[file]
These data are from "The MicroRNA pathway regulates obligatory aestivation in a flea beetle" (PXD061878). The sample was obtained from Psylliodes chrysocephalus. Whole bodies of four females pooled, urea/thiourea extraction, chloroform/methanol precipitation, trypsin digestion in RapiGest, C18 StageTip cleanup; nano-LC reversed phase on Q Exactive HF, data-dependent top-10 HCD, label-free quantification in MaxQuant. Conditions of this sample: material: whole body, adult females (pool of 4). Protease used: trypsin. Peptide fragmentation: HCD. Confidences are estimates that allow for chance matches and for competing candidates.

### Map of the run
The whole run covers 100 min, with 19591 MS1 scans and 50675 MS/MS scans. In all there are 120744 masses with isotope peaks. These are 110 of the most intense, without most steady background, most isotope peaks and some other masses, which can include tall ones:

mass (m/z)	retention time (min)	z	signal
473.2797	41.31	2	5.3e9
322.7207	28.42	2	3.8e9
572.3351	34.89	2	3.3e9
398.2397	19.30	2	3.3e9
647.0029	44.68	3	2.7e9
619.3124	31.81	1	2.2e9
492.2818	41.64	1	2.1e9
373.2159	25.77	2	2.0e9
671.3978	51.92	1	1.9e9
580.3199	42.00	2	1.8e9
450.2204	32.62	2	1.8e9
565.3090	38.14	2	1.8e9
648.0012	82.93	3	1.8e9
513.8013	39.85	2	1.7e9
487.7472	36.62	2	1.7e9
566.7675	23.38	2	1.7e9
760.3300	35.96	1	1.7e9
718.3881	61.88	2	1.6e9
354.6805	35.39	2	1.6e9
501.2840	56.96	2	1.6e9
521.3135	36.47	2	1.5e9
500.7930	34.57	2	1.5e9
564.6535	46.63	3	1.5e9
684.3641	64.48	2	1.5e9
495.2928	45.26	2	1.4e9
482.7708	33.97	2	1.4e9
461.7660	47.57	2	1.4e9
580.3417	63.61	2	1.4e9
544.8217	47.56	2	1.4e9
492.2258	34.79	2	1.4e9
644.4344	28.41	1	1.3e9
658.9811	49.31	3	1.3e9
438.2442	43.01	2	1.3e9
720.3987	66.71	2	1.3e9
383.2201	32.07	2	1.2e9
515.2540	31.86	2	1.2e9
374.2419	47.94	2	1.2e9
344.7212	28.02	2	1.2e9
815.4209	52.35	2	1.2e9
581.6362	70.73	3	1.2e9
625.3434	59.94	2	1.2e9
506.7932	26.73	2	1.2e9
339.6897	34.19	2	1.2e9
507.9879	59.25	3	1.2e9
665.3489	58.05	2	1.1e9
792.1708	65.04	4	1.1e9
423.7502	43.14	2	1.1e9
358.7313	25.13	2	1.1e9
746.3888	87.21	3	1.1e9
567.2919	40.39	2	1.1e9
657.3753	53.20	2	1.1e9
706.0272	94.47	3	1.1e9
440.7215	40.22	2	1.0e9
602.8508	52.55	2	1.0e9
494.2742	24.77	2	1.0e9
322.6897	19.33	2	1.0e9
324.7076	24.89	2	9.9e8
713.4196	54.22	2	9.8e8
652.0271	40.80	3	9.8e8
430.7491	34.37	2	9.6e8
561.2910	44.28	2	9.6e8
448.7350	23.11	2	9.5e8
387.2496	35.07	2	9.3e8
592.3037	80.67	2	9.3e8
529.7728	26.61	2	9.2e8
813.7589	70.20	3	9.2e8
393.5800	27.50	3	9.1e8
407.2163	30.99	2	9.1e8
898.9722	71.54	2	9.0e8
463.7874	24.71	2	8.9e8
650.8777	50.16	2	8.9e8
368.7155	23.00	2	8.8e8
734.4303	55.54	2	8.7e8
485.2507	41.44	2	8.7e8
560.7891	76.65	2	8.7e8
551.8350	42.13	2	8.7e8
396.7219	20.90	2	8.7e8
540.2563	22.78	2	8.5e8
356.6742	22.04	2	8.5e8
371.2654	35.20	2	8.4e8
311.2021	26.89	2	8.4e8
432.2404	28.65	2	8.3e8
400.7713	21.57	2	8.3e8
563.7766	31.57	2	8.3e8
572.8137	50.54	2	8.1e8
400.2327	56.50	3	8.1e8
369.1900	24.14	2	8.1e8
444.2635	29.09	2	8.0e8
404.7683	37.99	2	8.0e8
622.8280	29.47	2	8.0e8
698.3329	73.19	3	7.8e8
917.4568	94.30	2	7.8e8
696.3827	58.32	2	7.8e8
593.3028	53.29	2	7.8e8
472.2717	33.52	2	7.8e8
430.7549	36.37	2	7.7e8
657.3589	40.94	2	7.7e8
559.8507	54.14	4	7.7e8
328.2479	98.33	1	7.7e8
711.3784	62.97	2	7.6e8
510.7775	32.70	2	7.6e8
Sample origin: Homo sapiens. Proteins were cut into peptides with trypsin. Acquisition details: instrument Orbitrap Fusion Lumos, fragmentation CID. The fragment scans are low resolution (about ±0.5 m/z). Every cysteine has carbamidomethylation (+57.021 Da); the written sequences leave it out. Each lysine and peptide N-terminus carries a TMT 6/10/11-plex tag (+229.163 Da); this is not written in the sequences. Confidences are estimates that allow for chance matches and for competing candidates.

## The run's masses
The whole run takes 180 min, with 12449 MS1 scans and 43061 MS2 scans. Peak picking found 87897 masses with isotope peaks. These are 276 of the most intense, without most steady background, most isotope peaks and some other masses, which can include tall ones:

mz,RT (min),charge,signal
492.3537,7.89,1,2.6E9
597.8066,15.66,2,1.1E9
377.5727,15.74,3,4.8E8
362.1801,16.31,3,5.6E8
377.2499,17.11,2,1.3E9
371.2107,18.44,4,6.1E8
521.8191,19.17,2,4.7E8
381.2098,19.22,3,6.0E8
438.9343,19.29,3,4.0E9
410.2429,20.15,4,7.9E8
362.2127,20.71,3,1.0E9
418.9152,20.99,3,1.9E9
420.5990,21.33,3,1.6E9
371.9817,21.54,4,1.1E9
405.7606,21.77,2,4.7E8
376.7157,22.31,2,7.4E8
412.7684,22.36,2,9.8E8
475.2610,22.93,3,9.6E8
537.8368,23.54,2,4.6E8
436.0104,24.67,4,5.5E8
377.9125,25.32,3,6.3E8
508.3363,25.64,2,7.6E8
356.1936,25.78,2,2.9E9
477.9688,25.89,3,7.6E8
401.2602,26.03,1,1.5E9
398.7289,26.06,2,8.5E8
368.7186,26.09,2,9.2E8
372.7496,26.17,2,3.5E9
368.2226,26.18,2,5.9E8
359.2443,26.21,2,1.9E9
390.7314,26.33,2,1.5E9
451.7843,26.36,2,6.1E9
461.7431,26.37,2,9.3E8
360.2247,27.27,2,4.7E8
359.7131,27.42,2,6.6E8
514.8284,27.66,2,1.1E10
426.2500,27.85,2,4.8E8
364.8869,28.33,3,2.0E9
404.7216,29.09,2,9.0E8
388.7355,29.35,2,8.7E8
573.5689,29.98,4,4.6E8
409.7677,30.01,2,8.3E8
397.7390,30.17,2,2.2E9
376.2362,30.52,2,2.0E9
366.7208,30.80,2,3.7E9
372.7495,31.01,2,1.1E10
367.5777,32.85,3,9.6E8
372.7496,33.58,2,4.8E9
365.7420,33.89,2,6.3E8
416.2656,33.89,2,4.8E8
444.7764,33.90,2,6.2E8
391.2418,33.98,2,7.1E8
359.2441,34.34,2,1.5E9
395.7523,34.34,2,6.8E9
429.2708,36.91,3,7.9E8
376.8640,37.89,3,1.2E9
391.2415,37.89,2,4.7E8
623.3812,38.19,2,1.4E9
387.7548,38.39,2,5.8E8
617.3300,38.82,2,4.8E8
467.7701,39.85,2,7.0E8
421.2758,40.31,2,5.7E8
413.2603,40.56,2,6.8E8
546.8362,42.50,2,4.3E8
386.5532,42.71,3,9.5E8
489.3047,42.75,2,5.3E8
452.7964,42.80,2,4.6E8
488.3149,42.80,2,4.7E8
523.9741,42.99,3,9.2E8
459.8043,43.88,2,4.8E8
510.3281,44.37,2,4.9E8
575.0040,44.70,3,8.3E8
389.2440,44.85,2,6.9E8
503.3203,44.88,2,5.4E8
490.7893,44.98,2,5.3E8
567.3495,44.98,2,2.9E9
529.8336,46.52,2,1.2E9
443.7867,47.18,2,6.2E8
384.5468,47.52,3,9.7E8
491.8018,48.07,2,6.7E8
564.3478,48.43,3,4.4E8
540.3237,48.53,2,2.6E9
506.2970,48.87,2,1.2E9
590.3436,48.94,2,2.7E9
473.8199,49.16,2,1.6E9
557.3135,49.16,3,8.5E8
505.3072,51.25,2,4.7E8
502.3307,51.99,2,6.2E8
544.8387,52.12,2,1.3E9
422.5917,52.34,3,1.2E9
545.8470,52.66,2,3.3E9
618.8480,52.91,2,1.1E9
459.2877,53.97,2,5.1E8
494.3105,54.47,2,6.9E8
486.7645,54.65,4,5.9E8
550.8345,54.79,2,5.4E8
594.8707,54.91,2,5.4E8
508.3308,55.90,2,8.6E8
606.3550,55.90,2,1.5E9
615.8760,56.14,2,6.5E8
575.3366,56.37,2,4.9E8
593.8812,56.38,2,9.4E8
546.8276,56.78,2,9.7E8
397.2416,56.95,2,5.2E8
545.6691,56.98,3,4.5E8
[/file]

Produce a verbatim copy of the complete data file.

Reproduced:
These data are from "The MicroRNA pathway regulates obligatory aestivation in a flea beetle" (PXD061878). The sample was obtained from Psylliodes chrysocephalus. Whole bodies of four females pooled, urea/thiourea extraction, chloroform/methanol precipitation, trypsin digestion in RapiGest, C18 StageTip cleanup; nano-LC reversed phase on Q Exactive HF, data-dependent top-10 HCD, label-free quantification in MaxQuant. Conditions of this sample: material: whole body, adult females (pool of 4). Protease used: trypsin. Peptide fragmentation: HCD. Confidences are estimates that allow for chance matches and for competing candidates.

### Map of the run
The whole run covers 100 min, with 19591 MS1 scans and 50675 MS/MS scans. In all there are 120744 masses with isotope peaks. These are 110 of the most intense, without most steady background, most isotope peaks and some other masses, which can include tall ones:

mass (m/z)	retention time (min)	z	signal
473.2797	41.31	2	5.3e9
322.7207	28.42	2	3.8e9
572.3351	34.89	2	3.3e9
398.2397	19.30	2	3.3e9
647.0029	44.68	3	2.7e9
619.3124	31.81	1	2.2e9
492.2818	41.64	1	2.1e9
373.2159	25.77	2	2.0e9
671.3978	51.92	1	1.9e9
580.3199	42.00	2	1.8e9
450.2204	32.62	2	1.8e9
565.3090	38.14	2	1.8e9
648.0012	82.93	3	1.8e9
513.8013	39.85	2	1.7e9
487.7472	36.62	2	1.7e9
566.7675	23.38	2	1.7e9
760.3300	35.96	1	1.7e9
718.3881	61.88	2	1.6e9
354.6805	35.39	2	1.6e9
501.2840	56.96	2	1.6e9
521.3135	36.47	2	1.5e9
500.7930	34.57	2	1.5e9
564.6535	46.63	3	1.5e9
684.3641	64.48	2	1.5e9
495.2928	45.26	2	1.4e9
482.7708	33.97	2	1.4e9
461.7660	47.57	2	1.4e9
580.3417	63.61	2	1.4e9
544.8217	47.56	2	1.4e9
492.2258	34.79	2	1.4e9
644.4344	28.41	1	1.3e9
658.9811	49.31	3	1.3e9
438.2442	43.01	2	1.3e9
720.3987	66.71	2	1.3e9
383.2201	32.07	2	1.2e9
515.2540	31.86	2	1.2e9
374.2419	47.94	2	1.2e9
344.7212	28.02	2	1.2e9
815.4209	52.35	2	1.2e9
581.6362	70.73	3	1.2e9
625.3434	59.94	2	1.2e9
506.7932	26.73	2	1.2e9
339.6897	34.19	2	1.2e9
507.9879	59.25	3	1.2e9
665.3489	58.05	2	1.1e9
792.1708	65.04	4	1.1e9
423.7502	43.14	2	1.1e9
358.7313	25.13	2	1.1e9
746.3888	87.21	3	1.1e9
567.2919	40.39	2	1.1e9
657.3753	53.20	2	1.1e9
706.0272	94.47	3	1.1e9
440.7215	40.22	2	1.0e9
602.8508	52.55	2	1.0e9
494.2742	24.77	2	1.0e9
322.6897	19.33	2	1.0e9
324.7076	24.89	2	9.9e8
713.4196	54.22	2	9.8e8
652.0271	40.80	3	9.8e8
430.7491	34.37	2	9.6e8
561.2910	44.28	2	9.6e8
448.7350	23.11	2	9.5e8
387.2496	35.07	2	9.3e8
592.3037	80.67	2	9.3e8
529.7728	26.61	2	9.2e8
813.7589	70.20	3	9.2e8
393.5800	27.50	3	9.1e8
407.2163	30.99	2	9.1e8
898.9722	71.54	2	9.0e8
463.7874	24.71	2	8.9e8
650.8777	50.16	2	8.9e8
368.7155	23.00	2	8.8e8
734.4303	55.54	2	8.7e8
485.2507	41.44	2	8.7e8
560.7891	76.65	2	8.7e8
551.8350	42.13	2	8.7e8
396.7219	20.90	2	8.7e8
540.2563	22.78	2	8.5e8
356.6742	22.04	2	8.5e8
371.2654	35.20	2	8.4e8
311.2021	26.89	2	8.4e8
432.2404	28.65	2	8.3e8
400.7713	21.57	2	8.3e8
563.7766	31.57	2	8.3e8
572.8137	50.54	2	8.1e8
400.2327	56.50	3	8.1e8
369.1900	24.14	2	8.1e8
444.2635	29.09	2	8.0e8
404.7683	37.99	2	8.0e8
622.8280	29.47	2	8.0e8
698.3329	73.19	3	7.8e8
917.4568	94.30	2	7.8e8
696.3827	58.32	2	7.8e8
593.3028	53.29	2	7.8e8
472.2717	33.52	2	7.8e8
430.7549	36.37	2	7.7e8
657.3589	40.94	2	7.7e8
559.8507	54.14	4	7.7e8
328.2479	98.33	1	7.7e8
711.3784	62.97	2	7.6e8
510.7775	32.70	2	7.6e8
Sample origin: Homo sapiens. Proteins were cut into peptides with trypsin. Acquisition details: instrument Orbitrap Fusion Lumos, fragmentation CID. The fragment scans are low resolution (about ±0.5 m/z). Every cysteine has carbamidomethylation (+57.021 Da); the written sequences leave it out. Each lysine and peptide N-terminus carries a TMT 6/10/11-plex tag (+229.163 Da); this is not written in the sequences. Confidences are estimates that allow for chance matches and for competing candidates.

## The run's masses
The whole run takes 180 min, with 12449 MS1 scans and 43061 MS2 scans. Peak picking found 87897 masses with isotope peaks. These are 276 of the most intense, without most steady background, most isotope peaks and some other masses, which can include tall ones:

mz,RT (min),charge,signal
492.3537,7.89,1,2.6E9
597.8066,15.66,2,1.1E9
377.5727,15.74,3,4.8E8
362.1801,16.31,3,5.6E8
377.2499,17.11,2,1.3E9
371.2107,18.44,4,6.1E8
521.8191,19.17,2,4.7E8
381.2098,19.22,3,6.0E8
438.9343,19.29,3,4.0E9
410.2429,20.15,4,7.9E8
362.2127,20.71,3,1.0E9
418.9152,20.99,3,1.9E9
420.5990,21.33,3,1.6E9
371.9817,21.54,4,1.1E9
405.7606,21.77,2,4.7E8
376.7157,22.31,2,7.4E8
412.7684,22.36,2,9.8E8
475.2610,22.93,3,9.6E8
537.8368,23.54,2,4.6E8
436.0104,24.67,4,5.5E8
377.9125,25.32,3,6.3E8
508.3363,25.64,2,7.6E8
356.1936,25.78,2,2.9E9
477.9688,25.89,3,7.6E8
401.2602,26.03,1,1.5E9
398.7289,26.06,2,8.5E8
368.7186,26.09,2,9.2E8
372.7496,26.17,2,3.5E9
368.2226,26.18,2,5.9E8
359.2443,26.21,2,1.9E9
390.7314,26.33,2,1.5E9
451.7843,26.36,2,6.1E9
461.7431,26.37,2,9.3E8
360.2247,27.27,2,4.7E8
359.7131,27.42,2,6.6E8
514.8284,27.66,2,1.1E10
426.2500,27.85,2,4.8E8
364.8869,28.33,3,2.0E9
404.7216,29.09,2,9.0E8
388.7355,29.35,2,8.7E8
573.5689,29.98,4,4.6E8
409.7677,30.01,2,8.3E8
397.7390,30.17,2,2.2E9
376.2362,30.52,2,2.0E9
366.7208,30.80,2,3.7E9
372.7495,31.01,2,1.1E10
367.5777,32.85,3,9.6E8
372.7496,33.58,2,4.8E9
365.7420,33.89,2,6.3E8
416.2656,33.89,2,4.8E8
444.7764,33.90,2,6.2E8
391.2418,33.98,2,7.1E8
359.2441,34.34,2,1.5E9
395.7523,34.34,2,6.8E9
429.2708,36.91,3,7.9E8
376.8640,37.89,3,1.2E9
391.2415,37.89,2,4.7E8
623.3812,38.19,2,1.4E9
387.7548,38.39,2,5.8E8
617.3300,38.82,2,4.8E8
467.7701,39.85,2,7.0E8
421.2758,40.31,2,5.7E8
413.2603,40.56,2,6.8E8
546.8362,42.50,2,4.3E8
386.5532,42.71,3,9.5E8
489.3047,42.75,2,5.3E8
452.7964,42.80,2,4.6E8
488.3149,42.80,2,4.7E8
523.9741,42.99,3,9.2E8
459.8043,43.88,2,4.8E8
510.3281,44.37,2,4.9E8
575.0040,44.70,3,8.3E8
389.2440,44.85,2,6.9E8
503.3203,44.88,2,5.4E8
490.7893,44.98,2,5.3E8
567.3495,44.98,2,2.9E9
529.8336,46.52,2,1.2E9
443.7867,47.18,2,6.2E8
384.5468,47.52,3,9.7E8
491.8018,48.07,2,6.7E8
564.3478,48.43,3,4.4E8
540.3237,48.53,2,2.6E9
506.2970,48.87,2,1.2E9
590.3436,48.94,2,2.7E9
473.8199,49.16,2,1.6E9
557.3135,49.16,3,8.5E8
505.3072,51.25,2,4.7E8
502.3307,51.99,2,6.2E8
544.8387,52.12,2,1.3E9
422.5917,52.34,3,1.2E9
545.8470,52.66,2,3.3E9
618.8480,52.91,2,1.1E9
459.2877,53.97,2,5.1E8
494.3105,54.47,2,6.9E8
486.7645,54.65,4,5.9E8
550.8345,54.79,2,5.4E8
594.8707,54.91,2,5.4E8
508.3308,55.90,2,8.6E8
606.3550,55.90,2,1.5E9
615.8760,56.14,2,6.5E8
575.3366,56.37,2,4.9E8
593.8812,56.38,2,9.4E8
546.8276,56.78,2,9.7E8
397.2416,56.95,2,5.2E8
545.6691,56.98,3,4.5E8